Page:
Cortical Modem for Superhuman Vision

Imagine, Google glass technology plugged straight into one’s brain.

At the recent Biology Is Technology (BiT) conference in Silicon Valley high-end researchers and investors were introduced to DARPA’s (Defense Research Project Agency) Biological Technologies Office (BTO). This new program office will explore futuristic ideas and projects intersecting biology and physical science.
Among other mind-boggling projects, the agency presented its concept of a cortical modem, a direct VR/AR display in the visual cortex of the brain.

Video from the semi-conspiratorial viewpoint:

This tiny implant, the size of two stacked nickels, plugged directly into the human brain, could restore vision to those with sight loss which cannot be treated by other means, and would enable to those with healthy sensory function a visual display of information in front of their eyes, without additional lenses.
As reported in Humanity+ magazine, the visual fidelity of such a display would be “something like an early LED digital clock”. That doesn’t sound as advanced technology, you might say, but it will certainly spur interest for further research and development in this field. It might lead to the development of devices which could fully integrate virtual reality of the known and the future VR and AR technology into one’s field of vision, kind of overlaying the image of the real and the virtual world. Additionally, such a technology would allow for not only visual access to information, but also their writing, or upload. Far-fetched predictions go as far as to envision these devices providing such enhanced individual with telepathic, even  telekinetic powers.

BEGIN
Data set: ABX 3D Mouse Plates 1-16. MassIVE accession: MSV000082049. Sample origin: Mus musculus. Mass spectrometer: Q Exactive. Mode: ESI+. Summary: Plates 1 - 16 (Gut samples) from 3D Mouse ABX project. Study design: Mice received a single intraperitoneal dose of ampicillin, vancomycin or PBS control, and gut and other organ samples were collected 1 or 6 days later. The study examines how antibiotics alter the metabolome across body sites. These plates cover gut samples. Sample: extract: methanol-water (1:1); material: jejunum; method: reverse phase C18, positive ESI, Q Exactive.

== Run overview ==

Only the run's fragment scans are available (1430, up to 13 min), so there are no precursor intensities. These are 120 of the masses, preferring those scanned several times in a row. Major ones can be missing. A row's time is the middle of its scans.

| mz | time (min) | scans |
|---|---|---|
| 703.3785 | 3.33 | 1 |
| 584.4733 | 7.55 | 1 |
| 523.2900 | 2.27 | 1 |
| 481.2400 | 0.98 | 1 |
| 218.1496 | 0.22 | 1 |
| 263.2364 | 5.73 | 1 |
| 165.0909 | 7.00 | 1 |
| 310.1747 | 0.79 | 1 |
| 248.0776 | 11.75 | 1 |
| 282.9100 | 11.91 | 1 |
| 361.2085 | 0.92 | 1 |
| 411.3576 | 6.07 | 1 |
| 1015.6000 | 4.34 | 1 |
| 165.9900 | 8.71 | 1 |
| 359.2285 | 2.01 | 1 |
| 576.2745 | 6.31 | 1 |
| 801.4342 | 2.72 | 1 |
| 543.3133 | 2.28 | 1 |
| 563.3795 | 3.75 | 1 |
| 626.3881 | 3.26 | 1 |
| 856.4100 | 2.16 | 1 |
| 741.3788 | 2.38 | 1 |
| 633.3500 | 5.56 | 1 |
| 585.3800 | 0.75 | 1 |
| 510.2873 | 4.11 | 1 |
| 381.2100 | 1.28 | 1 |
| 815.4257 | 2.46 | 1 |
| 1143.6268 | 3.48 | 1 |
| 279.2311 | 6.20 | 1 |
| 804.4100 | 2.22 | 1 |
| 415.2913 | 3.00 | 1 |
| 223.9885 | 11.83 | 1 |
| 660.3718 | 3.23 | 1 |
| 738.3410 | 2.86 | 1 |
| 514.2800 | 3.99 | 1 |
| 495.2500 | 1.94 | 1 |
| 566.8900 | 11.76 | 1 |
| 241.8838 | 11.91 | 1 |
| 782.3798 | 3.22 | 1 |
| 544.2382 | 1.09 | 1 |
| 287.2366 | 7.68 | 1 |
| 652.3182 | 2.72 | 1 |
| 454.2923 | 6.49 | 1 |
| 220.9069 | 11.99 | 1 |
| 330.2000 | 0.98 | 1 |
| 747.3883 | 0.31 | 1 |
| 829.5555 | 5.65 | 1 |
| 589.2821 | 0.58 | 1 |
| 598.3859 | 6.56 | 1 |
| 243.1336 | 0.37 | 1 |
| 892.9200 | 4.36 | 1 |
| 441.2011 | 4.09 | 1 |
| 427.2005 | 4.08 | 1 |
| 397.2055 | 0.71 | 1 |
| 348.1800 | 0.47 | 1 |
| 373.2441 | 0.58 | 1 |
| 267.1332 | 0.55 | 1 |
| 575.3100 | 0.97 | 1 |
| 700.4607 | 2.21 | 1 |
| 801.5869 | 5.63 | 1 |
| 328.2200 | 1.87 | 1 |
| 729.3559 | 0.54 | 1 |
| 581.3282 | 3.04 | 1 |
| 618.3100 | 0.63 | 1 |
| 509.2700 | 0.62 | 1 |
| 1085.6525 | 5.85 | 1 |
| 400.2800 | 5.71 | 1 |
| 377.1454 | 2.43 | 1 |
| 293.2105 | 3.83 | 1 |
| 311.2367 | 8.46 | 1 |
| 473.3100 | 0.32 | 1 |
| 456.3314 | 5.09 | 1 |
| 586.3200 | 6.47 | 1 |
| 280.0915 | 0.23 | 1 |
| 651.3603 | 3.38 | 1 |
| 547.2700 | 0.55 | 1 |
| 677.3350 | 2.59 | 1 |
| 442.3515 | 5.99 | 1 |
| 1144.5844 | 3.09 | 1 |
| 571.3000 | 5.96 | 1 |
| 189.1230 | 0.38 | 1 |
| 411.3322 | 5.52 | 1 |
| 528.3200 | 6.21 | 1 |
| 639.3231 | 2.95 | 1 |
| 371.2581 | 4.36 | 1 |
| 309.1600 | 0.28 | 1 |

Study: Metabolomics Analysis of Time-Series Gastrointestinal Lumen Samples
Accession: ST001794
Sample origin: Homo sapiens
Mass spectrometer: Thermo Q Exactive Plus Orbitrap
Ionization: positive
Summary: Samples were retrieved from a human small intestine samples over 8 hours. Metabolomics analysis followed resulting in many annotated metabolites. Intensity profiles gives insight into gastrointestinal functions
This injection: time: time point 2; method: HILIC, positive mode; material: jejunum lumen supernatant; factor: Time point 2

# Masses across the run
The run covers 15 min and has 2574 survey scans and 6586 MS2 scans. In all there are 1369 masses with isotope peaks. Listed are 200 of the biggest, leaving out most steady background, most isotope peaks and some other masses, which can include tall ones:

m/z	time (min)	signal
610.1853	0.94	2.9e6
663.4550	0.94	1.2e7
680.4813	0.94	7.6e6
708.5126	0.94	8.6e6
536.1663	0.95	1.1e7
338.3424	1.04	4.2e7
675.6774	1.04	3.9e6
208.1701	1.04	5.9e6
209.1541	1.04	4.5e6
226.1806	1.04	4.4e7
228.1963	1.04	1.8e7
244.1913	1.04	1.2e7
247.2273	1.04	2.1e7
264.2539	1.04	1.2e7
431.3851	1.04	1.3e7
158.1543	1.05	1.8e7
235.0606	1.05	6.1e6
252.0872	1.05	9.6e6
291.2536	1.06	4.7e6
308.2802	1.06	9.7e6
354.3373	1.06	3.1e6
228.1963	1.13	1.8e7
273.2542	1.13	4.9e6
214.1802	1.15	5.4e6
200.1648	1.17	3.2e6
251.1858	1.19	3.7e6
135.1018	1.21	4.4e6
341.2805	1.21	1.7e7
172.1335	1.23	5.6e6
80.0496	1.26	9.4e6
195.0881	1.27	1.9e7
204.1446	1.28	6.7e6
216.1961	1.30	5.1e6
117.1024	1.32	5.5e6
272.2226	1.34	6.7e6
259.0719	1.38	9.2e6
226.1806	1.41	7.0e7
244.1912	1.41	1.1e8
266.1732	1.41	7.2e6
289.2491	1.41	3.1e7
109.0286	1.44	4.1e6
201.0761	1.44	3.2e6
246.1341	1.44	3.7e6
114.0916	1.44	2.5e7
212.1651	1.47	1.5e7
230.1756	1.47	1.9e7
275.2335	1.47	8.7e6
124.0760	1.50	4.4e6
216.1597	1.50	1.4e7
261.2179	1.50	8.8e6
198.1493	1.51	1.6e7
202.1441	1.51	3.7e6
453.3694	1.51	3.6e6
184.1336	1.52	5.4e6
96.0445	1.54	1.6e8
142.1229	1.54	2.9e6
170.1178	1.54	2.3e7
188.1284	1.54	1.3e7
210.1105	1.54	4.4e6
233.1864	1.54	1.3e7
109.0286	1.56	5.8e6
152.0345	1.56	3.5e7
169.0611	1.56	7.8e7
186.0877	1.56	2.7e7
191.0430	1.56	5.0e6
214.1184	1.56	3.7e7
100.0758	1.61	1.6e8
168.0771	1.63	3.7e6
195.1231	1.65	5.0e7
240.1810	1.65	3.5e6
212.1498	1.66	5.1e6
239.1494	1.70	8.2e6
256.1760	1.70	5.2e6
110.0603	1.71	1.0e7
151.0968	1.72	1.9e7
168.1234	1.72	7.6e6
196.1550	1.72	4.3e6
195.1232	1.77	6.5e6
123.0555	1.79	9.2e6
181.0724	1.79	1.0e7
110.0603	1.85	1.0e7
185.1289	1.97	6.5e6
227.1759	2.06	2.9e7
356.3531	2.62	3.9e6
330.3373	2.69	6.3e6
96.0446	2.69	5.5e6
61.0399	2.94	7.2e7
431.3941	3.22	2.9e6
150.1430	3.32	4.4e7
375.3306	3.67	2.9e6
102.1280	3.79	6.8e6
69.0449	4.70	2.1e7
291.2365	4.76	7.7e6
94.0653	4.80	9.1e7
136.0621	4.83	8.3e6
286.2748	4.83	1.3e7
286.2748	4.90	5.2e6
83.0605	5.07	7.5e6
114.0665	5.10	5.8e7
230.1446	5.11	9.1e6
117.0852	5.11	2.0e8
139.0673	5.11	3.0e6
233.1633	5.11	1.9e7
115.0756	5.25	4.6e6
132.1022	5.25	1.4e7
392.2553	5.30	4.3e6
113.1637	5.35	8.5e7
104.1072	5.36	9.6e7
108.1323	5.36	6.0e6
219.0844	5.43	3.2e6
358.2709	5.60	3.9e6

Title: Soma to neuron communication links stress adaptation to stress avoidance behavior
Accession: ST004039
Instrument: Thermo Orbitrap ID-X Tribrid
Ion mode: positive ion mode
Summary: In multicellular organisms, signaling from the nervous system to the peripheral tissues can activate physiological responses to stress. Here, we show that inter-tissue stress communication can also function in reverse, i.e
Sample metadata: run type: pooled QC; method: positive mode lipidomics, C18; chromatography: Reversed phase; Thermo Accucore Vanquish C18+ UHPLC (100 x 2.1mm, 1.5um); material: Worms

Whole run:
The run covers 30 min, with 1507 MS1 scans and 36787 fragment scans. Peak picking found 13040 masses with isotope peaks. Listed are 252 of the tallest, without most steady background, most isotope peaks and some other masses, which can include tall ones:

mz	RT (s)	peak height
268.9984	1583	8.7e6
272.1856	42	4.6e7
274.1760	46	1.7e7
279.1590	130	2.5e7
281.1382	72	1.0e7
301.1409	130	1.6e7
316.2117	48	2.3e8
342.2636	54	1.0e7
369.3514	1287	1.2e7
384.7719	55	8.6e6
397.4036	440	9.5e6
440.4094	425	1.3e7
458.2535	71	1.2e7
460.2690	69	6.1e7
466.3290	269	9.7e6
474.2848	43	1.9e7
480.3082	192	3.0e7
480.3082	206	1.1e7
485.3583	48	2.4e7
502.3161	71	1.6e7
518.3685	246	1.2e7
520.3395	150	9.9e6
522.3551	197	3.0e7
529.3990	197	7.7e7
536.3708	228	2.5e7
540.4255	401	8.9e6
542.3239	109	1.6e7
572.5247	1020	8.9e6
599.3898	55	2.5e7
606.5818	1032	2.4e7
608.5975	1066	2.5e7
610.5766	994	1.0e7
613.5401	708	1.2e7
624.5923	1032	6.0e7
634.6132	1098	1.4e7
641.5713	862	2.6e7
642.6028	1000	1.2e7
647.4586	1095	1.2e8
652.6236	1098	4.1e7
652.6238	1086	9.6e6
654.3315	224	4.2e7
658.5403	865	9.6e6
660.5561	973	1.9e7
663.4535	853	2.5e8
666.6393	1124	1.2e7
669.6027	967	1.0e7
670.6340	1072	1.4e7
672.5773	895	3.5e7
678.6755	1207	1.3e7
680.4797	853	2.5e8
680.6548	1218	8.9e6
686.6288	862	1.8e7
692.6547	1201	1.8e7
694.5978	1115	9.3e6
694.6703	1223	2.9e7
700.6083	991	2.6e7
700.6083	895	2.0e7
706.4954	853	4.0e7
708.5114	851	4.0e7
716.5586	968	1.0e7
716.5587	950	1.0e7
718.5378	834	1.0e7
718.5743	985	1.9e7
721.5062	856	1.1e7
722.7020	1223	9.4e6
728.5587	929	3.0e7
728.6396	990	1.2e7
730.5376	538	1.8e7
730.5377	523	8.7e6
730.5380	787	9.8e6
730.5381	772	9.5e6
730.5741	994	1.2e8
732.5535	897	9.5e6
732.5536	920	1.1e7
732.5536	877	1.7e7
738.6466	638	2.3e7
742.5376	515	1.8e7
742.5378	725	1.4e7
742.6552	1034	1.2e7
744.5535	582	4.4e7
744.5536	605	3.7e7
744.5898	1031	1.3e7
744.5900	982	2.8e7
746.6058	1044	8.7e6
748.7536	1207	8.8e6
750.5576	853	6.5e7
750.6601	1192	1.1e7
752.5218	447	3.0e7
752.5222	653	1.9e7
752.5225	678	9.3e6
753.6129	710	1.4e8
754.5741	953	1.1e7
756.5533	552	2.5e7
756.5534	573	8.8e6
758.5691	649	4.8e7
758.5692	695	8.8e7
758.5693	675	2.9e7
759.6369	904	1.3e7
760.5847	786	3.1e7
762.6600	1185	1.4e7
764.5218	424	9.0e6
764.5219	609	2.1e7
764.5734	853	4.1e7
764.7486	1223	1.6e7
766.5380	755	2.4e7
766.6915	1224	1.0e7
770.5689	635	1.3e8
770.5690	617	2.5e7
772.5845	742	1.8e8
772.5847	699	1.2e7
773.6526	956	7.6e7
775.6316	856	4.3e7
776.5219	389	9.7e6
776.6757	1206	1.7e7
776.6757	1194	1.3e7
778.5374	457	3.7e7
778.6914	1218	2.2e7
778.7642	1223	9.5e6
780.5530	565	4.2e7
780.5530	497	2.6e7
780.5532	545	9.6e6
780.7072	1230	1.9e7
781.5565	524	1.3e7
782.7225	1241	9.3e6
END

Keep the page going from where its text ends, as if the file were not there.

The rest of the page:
The man behind the original research project is Dr Karl Deisseroth, neuroscientist and a leading authority in optogenetics, the newly-emerging field of neuroscience which uses light to monitor and manipulate genetically modified neurons in living tissue of mammals. In recent years, researchers, like Dr Deisseroth, were able to modulate brain activity by turning selective neurons on and off, in order to study neurological activity and neural connectivity patterns inside the brain.

Mounting cortical modem in the human brain would, of course, require some tinkering with person’s neurons, and that may sound terrifying, but any kind of brain surgery does.Evens so, once this technology becomes ready for humans use, there will certainly be no lack of volunteers.
However, there is a lighter version of enhanced vision known as Google lenses, and Innovega iOptic augmented reality lenses, which are also promising to become compact light-weight VR/AR devices with a broad angle interfaces that float in front of our eyes.